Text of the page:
Degano: “I just wanted to attack it as well as I could. It is one of those injuries where the harder you work, the better you come out with it, so the main thing was just getting back on the field and do my best there. You start to gain a range of motion and a throwing program at 30 feet and work your way back all the way to 180 feet, then you get on a mound”.

BBE: For those who have yet to see you pitch, what pitches are a part of your arsenal and which areas of your game still need some refinement?

Degano: “I say right now, my curveball needs a little bit more work. The changeup also needs some work, but the fastball command is decent. I was able to work both sides of the plate. That is one of the things I think I will be strong at.”

BBE: You have just pitched your first game for the Staten Island Yankees. What was that experience like for you and what did you take out of the start?

Degano: “It was a dream come true. I am finally starting with my pro debut. Having a family here, it is definitely a dream come true.”

Approaching his age 23 season, Degano is a late bloomer of sorts. Unlike first round draft pick James Kaprielian, the Yankees intend to gradually develop Degano and allow him to progress and cultivate his ability in a meaningful way. On the mound Degano profiles as a pitcher who can throw three pitches for strikes, focusing primarily on location and movement. His fastball sits between 88-92 miles per hour and serves to set up his secondary offers, such as his changeup and curveball which he is currently refining at the minor league level. Degano’s arsenal and delivery resemble current Yankees pitcher Chris Capuano, who also relies heavily on offspeed pitches and command to retire opposing hitters. “I am impressed with his breaking ball”, Staten Island Yankees manager Pat Osborn said. “I think he hides the ball well. Guys do not get good swings off of him. He can come in on righties. He threw so many innings at Indiana State, but he is another guy who we believe can be a very good starting pitcher one day.”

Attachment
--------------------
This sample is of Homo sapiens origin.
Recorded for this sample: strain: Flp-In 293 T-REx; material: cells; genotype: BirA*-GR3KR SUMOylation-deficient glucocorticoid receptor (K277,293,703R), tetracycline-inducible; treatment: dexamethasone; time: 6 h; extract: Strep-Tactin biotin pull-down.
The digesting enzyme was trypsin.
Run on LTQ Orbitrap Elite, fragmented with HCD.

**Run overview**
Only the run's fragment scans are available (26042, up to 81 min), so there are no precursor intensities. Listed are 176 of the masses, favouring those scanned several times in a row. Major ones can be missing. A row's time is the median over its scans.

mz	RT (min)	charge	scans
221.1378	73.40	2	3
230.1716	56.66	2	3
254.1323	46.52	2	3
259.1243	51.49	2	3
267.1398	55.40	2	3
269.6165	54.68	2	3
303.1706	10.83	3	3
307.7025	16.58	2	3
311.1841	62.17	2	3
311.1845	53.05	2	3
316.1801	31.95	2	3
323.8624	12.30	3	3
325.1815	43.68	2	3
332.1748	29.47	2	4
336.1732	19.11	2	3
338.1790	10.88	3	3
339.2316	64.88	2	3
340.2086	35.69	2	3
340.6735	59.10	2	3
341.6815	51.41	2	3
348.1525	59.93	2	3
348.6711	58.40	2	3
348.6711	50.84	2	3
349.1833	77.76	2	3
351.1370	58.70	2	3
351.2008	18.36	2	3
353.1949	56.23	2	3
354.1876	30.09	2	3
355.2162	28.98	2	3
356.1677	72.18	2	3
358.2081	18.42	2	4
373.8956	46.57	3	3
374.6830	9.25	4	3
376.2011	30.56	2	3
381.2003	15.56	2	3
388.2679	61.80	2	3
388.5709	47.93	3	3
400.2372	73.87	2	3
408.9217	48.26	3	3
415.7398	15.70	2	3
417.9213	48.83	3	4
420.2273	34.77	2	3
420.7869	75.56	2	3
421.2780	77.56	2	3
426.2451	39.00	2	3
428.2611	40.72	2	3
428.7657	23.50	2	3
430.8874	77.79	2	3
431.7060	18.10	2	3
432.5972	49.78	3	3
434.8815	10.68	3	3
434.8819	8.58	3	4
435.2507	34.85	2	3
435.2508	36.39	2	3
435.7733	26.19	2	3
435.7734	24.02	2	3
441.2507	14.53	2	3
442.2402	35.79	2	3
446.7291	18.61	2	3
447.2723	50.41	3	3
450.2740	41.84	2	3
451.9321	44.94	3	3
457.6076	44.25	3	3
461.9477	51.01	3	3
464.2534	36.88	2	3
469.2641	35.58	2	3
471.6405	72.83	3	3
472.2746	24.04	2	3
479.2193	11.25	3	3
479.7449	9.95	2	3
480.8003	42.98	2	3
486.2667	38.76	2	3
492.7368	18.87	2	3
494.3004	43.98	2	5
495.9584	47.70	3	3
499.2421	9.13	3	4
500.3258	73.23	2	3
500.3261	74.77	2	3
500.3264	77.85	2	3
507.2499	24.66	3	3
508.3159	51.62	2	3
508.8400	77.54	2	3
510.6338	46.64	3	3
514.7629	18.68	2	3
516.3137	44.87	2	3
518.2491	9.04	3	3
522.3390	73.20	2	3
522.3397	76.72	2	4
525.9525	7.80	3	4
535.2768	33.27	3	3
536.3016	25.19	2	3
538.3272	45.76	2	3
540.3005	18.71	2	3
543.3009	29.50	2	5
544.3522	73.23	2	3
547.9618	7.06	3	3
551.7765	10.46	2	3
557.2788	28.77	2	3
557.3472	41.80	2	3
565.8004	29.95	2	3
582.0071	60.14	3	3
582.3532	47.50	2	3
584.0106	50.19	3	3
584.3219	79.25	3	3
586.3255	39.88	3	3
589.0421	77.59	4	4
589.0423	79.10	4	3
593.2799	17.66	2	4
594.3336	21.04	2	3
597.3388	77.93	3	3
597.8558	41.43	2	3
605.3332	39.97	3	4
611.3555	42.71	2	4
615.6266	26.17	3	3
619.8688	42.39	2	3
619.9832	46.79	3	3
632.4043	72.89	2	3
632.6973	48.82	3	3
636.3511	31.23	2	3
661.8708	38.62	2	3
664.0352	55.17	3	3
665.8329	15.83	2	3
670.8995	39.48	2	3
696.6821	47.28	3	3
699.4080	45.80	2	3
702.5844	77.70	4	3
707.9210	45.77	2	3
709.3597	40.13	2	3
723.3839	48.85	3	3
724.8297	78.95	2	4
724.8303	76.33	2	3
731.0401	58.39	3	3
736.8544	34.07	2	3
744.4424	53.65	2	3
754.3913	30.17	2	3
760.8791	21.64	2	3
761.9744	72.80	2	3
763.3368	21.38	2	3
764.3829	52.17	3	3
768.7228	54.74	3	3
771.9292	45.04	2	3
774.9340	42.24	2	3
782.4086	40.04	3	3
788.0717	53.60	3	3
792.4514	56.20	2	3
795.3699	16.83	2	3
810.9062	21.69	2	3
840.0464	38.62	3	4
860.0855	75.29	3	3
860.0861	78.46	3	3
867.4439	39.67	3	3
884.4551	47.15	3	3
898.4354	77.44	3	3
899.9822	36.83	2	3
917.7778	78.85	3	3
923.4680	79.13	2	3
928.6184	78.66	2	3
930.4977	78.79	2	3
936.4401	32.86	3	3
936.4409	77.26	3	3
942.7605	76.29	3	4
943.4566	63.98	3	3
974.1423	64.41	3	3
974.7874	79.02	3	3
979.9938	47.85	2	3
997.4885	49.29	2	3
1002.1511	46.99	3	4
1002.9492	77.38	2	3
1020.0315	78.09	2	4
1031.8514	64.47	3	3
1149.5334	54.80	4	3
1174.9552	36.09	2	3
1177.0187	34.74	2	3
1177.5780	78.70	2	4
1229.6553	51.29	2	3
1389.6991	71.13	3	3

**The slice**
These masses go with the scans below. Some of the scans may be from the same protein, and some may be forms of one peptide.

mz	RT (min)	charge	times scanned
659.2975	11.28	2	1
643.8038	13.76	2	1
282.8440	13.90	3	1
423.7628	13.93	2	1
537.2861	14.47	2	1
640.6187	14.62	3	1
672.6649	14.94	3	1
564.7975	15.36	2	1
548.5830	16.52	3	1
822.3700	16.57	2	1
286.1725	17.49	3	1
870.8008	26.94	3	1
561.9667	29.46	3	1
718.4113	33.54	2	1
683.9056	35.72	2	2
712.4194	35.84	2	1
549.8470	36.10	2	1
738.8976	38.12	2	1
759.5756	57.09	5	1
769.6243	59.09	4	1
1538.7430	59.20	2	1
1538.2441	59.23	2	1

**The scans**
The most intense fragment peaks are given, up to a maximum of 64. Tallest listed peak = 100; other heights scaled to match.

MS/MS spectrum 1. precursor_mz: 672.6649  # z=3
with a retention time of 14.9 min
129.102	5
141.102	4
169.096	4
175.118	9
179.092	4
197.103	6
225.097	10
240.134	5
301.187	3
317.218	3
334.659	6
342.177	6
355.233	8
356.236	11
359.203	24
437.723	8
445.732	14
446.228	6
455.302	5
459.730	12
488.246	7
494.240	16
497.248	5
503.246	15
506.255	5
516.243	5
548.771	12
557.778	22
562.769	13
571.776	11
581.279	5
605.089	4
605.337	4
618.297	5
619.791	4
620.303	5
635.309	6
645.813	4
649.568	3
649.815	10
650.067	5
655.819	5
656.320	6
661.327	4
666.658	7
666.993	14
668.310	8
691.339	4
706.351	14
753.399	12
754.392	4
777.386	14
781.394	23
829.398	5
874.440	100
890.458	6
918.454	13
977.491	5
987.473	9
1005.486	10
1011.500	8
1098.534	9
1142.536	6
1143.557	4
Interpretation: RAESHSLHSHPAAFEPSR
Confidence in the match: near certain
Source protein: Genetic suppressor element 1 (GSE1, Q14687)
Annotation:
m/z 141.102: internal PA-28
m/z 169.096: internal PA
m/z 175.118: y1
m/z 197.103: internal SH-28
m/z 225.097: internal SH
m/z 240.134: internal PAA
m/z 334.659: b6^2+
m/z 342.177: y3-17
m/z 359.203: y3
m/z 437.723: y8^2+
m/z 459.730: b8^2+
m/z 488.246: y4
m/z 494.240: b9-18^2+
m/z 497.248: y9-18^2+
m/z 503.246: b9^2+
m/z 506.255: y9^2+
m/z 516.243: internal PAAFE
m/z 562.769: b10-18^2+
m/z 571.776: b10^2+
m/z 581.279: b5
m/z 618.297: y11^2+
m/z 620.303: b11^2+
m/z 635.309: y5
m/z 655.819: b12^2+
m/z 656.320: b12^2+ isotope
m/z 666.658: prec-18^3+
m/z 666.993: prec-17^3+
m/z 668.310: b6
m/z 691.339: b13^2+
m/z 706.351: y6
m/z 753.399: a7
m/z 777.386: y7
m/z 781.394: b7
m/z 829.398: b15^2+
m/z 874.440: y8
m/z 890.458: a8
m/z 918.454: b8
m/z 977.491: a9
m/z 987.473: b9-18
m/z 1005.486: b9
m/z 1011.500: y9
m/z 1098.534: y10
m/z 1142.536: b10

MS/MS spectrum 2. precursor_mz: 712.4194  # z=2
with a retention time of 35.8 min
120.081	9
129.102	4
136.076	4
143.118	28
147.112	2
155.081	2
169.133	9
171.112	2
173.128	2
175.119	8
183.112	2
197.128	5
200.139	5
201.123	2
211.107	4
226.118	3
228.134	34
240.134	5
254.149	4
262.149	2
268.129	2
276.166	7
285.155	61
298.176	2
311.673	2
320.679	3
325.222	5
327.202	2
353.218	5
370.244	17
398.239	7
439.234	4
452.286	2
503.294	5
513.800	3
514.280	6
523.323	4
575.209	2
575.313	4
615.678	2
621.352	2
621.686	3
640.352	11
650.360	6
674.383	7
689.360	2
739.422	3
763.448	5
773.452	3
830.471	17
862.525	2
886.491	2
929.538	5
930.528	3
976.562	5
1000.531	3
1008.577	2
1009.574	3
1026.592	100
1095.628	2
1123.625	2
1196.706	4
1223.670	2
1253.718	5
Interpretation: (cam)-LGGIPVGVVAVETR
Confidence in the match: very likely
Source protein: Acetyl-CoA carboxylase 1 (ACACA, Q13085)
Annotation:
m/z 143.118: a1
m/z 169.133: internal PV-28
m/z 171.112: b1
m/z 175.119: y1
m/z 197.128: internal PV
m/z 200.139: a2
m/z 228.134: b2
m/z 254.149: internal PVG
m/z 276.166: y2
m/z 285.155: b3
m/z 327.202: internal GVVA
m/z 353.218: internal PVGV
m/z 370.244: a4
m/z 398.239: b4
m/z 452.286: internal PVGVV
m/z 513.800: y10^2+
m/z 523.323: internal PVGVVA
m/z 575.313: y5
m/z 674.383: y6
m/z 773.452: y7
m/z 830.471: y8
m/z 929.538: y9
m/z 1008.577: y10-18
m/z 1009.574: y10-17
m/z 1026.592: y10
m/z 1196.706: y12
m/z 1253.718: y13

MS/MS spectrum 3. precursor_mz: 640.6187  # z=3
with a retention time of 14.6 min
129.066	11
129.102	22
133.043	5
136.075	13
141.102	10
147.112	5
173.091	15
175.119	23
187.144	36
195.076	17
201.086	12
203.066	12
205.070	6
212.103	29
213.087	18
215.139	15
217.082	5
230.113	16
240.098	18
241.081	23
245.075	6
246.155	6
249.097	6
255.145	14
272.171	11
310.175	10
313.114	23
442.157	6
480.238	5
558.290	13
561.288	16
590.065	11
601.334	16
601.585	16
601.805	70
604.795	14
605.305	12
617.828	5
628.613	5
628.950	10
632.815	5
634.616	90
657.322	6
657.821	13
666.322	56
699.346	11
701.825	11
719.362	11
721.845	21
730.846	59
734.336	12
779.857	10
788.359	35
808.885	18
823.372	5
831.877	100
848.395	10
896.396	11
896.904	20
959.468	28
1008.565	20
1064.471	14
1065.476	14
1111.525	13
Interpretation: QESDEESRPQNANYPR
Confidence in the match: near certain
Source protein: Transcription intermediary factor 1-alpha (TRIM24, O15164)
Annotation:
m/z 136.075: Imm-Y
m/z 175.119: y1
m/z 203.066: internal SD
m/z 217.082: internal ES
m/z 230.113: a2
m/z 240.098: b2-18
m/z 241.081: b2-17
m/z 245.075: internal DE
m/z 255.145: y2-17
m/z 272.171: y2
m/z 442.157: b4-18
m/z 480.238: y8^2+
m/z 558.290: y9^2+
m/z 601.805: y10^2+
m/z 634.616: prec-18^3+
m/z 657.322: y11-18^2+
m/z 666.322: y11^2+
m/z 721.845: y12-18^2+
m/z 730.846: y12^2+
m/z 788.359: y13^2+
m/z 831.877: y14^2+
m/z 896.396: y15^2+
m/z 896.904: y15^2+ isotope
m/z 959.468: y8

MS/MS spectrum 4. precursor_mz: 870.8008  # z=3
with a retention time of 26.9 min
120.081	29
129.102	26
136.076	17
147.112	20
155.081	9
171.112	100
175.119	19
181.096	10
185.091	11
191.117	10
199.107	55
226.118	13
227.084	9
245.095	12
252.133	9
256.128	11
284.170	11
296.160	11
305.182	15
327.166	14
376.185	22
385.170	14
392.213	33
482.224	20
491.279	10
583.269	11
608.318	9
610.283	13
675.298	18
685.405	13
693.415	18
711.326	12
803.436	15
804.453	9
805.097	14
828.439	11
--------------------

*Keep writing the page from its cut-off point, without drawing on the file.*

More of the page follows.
After missing two years of development time following Tommy John Surgery, Degano is proving he can contribute in the manner the Yankees envisioned after drafting him in the second round and signing him to a $650,000 signing bonus. The lack of a track record beyond the 2015 season causes scouts and experts to dismiss his success and ponder whether he will have any discernible upside. As is the case with most pitchers, consistency and the ability to master multiple pitchers will determine whether he can attain his potential and exceeded expectations. With college pitchers, time is fleeting and the margin for error becomes marginalized. Every outing assumes greater importance with a need to progress and emerge as a quality hurler. Following a strong season with the Indiana State Sycamores and steady improvements in his initial season in professional baseball, Degano is taking the necessary steps towards a prospective career. Being able to replicate his post injury showing will become the determining factor in eventual progression through the pipeline.

Leave a Reply